"What a difference two weeks makes," by the Whistling Gardener

Steve Smith is owner of Sunnyside Nursery in Marysville. Photo courtesy of Sunnyside Nursery.
Steve Smith is owner of Sunnyside Nursery in Marysville. Photo courtesy of Sunnyside Nursery.

This weekly column is being reproduced with the permission of Steve Smith, The Whistling Gardener, and owner of Sunnyside Nursery in Marysville.

I just returned from spending two deliciously warm and sunny weeks in Mexico doing as little as possible while the rest of you endured “Snowmageddon” and some nasty freezes that pretty much put the skids on any productive work in the garden.

With that kind of weather I would have expected my garden to look about the same as when I left it fourteen days prior but I discovered some surprising changes.

While I was gone my little Winter Aconites woke up and came into bloom with their bright and sunny yellow flowers that aren’t much more than two inches tall but sure can illuminate a shady bed.

The Snow Drops were starting to emerge before I left and are now six inches tall and in full bloom in sweet little clumps scattered throughout the garden under trees and shrubs where it will stay cool and shady during the summer when they are asleep.

I have patches of daffodils that were nonexistent two weeks ago that are now eight inches tall and could easily be in bloom in another ten to fourteen days.

I also saw a few clusters of tulips that have been in the same place for several years that are already four to six inches tall. And of course my wife’s Scillas are all over the stinking place despite my aggressive culling after they bloom every spring.

Bulbs as a whole seem to be indifferent to winter temperatures and will proceed with their growth regardless of whether it is a normal winter or one that is excessively cold.

The same is mostly true for perennials. Case in point is Oriental Hellebores. Over the last two weeks mine have gone from just barely showing any sign of potential blooms to vigorous clusters of ten to twelve inch flower stems, which will continue to elongate over the next couple of weeks until they are in their full glory at around sixteen to eighteen inches tall. When one is gone for two weeks these transformations become quite evident.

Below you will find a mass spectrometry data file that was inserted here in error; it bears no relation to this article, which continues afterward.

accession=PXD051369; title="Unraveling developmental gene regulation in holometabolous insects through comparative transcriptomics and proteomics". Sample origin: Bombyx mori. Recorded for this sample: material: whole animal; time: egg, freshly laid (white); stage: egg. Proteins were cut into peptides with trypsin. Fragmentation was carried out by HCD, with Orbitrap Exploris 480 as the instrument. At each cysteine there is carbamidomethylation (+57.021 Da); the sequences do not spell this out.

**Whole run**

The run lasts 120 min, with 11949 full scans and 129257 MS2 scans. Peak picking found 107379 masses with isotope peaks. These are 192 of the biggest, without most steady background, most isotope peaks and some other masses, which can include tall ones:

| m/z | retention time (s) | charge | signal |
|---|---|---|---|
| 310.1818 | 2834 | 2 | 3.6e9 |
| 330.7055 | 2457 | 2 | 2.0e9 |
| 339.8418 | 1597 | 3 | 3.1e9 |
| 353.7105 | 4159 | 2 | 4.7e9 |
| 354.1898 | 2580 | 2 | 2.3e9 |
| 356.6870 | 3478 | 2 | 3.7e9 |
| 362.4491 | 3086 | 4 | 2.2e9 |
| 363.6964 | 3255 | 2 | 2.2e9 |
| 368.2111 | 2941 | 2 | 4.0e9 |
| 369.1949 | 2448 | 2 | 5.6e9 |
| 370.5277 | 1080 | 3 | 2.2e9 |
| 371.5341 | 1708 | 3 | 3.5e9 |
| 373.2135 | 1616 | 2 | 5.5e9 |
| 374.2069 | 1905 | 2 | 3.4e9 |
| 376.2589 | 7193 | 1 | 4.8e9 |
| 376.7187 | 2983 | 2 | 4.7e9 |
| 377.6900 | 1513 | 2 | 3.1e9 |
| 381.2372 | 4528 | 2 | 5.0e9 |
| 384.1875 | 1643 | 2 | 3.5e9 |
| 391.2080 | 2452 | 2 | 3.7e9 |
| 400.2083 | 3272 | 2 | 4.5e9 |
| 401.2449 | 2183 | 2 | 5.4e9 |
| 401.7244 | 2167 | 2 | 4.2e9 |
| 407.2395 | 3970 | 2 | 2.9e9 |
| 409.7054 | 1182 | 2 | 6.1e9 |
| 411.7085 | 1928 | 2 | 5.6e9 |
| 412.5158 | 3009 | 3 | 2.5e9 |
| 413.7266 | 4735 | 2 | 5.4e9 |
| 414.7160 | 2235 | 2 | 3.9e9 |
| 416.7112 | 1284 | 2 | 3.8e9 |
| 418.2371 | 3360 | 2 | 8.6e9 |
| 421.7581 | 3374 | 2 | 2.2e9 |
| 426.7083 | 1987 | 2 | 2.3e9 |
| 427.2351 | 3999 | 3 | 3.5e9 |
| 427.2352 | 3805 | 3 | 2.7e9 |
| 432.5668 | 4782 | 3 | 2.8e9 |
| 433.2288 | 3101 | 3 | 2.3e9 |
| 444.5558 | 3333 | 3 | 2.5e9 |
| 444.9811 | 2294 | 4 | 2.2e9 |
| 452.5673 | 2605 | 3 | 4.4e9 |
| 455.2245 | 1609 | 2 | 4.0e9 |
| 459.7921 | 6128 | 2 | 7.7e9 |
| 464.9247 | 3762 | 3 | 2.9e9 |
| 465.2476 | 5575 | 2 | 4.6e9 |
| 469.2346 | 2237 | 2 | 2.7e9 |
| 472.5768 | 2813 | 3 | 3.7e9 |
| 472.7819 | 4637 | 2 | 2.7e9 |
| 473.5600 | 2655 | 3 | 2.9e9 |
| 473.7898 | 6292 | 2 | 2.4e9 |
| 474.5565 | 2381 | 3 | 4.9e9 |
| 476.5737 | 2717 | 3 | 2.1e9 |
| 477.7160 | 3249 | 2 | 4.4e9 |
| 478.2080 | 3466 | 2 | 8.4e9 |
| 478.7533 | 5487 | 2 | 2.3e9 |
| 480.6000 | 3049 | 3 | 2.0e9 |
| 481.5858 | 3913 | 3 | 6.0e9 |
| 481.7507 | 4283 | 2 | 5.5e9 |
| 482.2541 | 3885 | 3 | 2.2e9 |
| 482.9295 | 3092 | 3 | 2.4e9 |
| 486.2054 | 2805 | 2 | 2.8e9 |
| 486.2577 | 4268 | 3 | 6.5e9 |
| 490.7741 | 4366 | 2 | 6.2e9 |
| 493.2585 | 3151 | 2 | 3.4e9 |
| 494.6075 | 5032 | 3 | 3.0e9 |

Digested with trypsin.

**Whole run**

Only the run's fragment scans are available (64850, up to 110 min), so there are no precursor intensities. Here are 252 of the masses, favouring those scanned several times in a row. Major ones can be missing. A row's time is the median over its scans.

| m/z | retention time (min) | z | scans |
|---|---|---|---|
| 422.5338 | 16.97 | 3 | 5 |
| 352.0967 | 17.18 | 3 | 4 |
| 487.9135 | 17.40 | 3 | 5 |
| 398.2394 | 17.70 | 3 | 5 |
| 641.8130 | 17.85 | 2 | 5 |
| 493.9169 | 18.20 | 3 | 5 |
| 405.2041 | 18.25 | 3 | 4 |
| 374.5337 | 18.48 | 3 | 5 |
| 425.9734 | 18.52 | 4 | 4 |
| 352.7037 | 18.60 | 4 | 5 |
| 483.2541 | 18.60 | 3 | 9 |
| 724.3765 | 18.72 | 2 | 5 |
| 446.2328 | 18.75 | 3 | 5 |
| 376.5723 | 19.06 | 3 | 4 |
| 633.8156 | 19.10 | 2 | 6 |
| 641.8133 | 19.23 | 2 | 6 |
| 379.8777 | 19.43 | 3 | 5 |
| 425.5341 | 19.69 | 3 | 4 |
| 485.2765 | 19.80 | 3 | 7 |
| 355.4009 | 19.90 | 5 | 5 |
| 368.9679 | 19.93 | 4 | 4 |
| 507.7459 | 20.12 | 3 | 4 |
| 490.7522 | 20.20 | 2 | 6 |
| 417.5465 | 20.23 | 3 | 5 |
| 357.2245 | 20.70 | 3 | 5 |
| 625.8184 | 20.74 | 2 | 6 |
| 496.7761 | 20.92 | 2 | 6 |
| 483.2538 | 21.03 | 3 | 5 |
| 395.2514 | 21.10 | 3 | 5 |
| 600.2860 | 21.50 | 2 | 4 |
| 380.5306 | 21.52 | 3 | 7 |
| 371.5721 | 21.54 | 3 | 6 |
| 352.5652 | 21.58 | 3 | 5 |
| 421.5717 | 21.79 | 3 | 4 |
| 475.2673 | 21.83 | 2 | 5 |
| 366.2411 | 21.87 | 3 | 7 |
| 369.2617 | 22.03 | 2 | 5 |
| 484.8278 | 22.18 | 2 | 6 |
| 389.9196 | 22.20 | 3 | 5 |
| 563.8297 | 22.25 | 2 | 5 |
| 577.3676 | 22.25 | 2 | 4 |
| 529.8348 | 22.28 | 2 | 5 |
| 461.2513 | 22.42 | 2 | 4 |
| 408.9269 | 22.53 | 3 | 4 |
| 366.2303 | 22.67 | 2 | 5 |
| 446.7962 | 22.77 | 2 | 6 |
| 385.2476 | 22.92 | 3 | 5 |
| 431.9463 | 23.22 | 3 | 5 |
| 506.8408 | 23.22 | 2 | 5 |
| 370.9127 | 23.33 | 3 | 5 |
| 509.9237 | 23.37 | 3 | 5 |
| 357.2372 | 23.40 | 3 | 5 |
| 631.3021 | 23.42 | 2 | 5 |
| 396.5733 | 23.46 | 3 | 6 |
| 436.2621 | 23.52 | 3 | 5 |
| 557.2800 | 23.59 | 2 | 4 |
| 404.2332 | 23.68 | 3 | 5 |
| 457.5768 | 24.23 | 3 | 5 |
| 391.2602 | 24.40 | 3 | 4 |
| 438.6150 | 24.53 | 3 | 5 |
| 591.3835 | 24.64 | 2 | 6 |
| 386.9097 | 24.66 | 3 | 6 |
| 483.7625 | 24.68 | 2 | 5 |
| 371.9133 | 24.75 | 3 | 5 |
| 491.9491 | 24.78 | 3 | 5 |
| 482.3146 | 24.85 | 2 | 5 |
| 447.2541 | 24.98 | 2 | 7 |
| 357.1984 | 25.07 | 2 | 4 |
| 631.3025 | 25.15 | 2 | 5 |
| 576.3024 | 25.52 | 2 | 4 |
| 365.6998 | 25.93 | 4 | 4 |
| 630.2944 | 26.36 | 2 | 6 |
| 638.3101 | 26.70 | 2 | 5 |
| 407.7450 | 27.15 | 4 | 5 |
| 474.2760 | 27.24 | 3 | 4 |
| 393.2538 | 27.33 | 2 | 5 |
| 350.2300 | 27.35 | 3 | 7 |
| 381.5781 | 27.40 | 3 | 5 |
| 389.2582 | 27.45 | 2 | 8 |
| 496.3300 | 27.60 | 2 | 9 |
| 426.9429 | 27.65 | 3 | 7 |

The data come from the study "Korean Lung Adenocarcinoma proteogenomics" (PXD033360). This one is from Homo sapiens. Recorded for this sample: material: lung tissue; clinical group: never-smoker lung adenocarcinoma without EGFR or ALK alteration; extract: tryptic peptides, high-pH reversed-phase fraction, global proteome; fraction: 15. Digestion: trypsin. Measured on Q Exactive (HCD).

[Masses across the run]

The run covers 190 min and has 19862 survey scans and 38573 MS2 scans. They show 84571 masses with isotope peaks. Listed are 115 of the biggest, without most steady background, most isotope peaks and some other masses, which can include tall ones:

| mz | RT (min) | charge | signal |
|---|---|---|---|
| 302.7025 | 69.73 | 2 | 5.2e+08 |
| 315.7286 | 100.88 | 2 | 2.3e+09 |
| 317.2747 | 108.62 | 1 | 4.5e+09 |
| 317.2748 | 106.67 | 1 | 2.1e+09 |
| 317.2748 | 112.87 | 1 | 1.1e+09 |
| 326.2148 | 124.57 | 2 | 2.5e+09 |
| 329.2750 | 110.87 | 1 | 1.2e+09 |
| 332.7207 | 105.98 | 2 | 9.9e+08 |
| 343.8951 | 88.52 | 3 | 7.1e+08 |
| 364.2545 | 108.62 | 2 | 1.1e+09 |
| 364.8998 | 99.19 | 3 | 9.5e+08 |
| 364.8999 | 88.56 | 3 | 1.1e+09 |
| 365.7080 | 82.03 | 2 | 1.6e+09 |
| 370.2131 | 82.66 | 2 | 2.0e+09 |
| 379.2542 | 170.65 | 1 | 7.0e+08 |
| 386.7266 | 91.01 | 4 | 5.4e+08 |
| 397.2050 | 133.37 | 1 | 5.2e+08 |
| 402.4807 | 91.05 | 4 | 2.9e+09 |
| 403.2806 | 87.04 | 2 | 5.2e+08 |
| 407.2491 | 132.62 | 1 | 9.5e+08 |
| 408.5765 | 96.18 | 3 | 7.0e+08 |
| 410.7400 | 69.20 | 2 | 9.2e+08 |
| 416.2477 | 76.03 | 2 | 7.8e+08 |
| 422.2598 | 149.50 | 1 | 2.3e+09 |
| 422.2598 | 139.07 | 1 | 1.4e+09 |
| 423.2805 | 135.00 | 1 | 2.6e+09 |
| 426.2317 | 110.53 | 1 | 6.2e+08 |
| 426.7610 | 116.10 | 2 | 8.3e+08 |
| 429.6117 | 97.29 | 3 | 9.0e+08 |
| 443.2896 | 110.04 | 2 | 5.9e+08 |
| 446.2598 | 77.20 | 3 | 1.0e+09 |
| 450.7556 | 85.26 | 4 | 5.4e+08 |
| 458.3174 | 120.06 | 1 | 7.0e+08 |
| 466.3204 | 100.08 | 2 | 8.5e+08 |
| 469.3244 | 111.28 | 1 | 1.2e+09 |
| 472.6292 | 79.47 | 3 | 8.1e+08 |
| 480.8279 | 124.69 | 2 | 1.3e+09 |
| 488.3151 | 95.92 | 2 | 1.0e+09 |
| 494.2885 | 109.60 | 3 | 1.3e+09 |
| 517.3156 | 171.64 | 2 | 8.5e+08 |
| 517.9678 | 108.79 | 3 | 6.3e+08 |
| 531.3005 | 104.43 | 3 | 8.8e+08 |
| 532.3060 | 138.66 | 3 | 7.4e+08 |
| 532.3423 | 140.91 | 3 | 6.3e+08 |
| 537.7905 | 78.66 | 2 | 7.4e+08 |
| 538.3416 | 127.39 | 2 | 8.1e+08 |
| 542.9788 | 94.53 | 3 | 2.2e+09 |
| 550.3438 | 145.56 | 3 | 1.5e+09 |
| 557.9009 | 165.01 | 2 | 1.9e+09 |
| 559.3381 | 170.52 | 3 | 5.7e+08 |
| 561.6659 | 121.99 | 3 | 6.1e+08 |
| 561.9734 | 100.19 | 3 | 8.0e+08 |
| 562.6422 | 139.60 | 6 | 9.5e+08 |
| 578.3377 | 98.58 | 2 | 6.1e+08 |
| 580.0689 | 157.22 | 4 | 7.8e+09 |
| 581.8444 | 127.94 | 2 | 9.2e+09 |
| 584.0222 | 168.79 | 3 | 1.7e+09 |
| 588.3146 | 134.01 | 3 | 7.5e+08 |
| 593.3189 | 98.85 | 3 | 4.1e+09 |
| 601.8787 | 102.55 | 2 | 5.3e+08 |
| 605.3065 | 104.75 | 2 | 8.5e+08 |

While bloom times for spring bulbs can vary by a couple of weeks, they are mostly predictable and my theory for that is simply that bulbs (and perennials) are more responsive to soil temperature rather than air temperatures.

Air temperatures can fluctuate wildly but soil temps (especially in the northwest where the ground rarely freezes) remain fairly constant. In the winter they seem to run about ten degrees warmer than the air and in the summer ten degrees cooler. The deeper you go the less variation there is. At around five feet deep the soil temperature is basically constant.

For an interesting article on soil temperatures check out Cliff Mass Weather Blog, Soil Temperatures and Gardening, Sunday May 6, 2012.

To further reinforce my hypothesis I offer two more examples from my garden.

First, I have a Sarcococca ruscifolia shrub that is growing in my front drive surrounded by asphalt and underneath a deciduous birch tree. It is only two to three feet tall and is in full fragrant bloom. The protection of the birch tree and the additional heat from the asphalt have countered the cooler air temps and so it is blooming when it normally does. On the other hand, my Cornelian Cherry has yet to bloom (three to four weeks behind schedule and

counting) due to the fact that the blooms are ten to twelve feet above the ground where the cool air is able to slow everything down, irrespective of what is going on down in the ground.

Steve Smith is owner of Sunnyside Nursery in Marysville and you can send your gardening questions to him at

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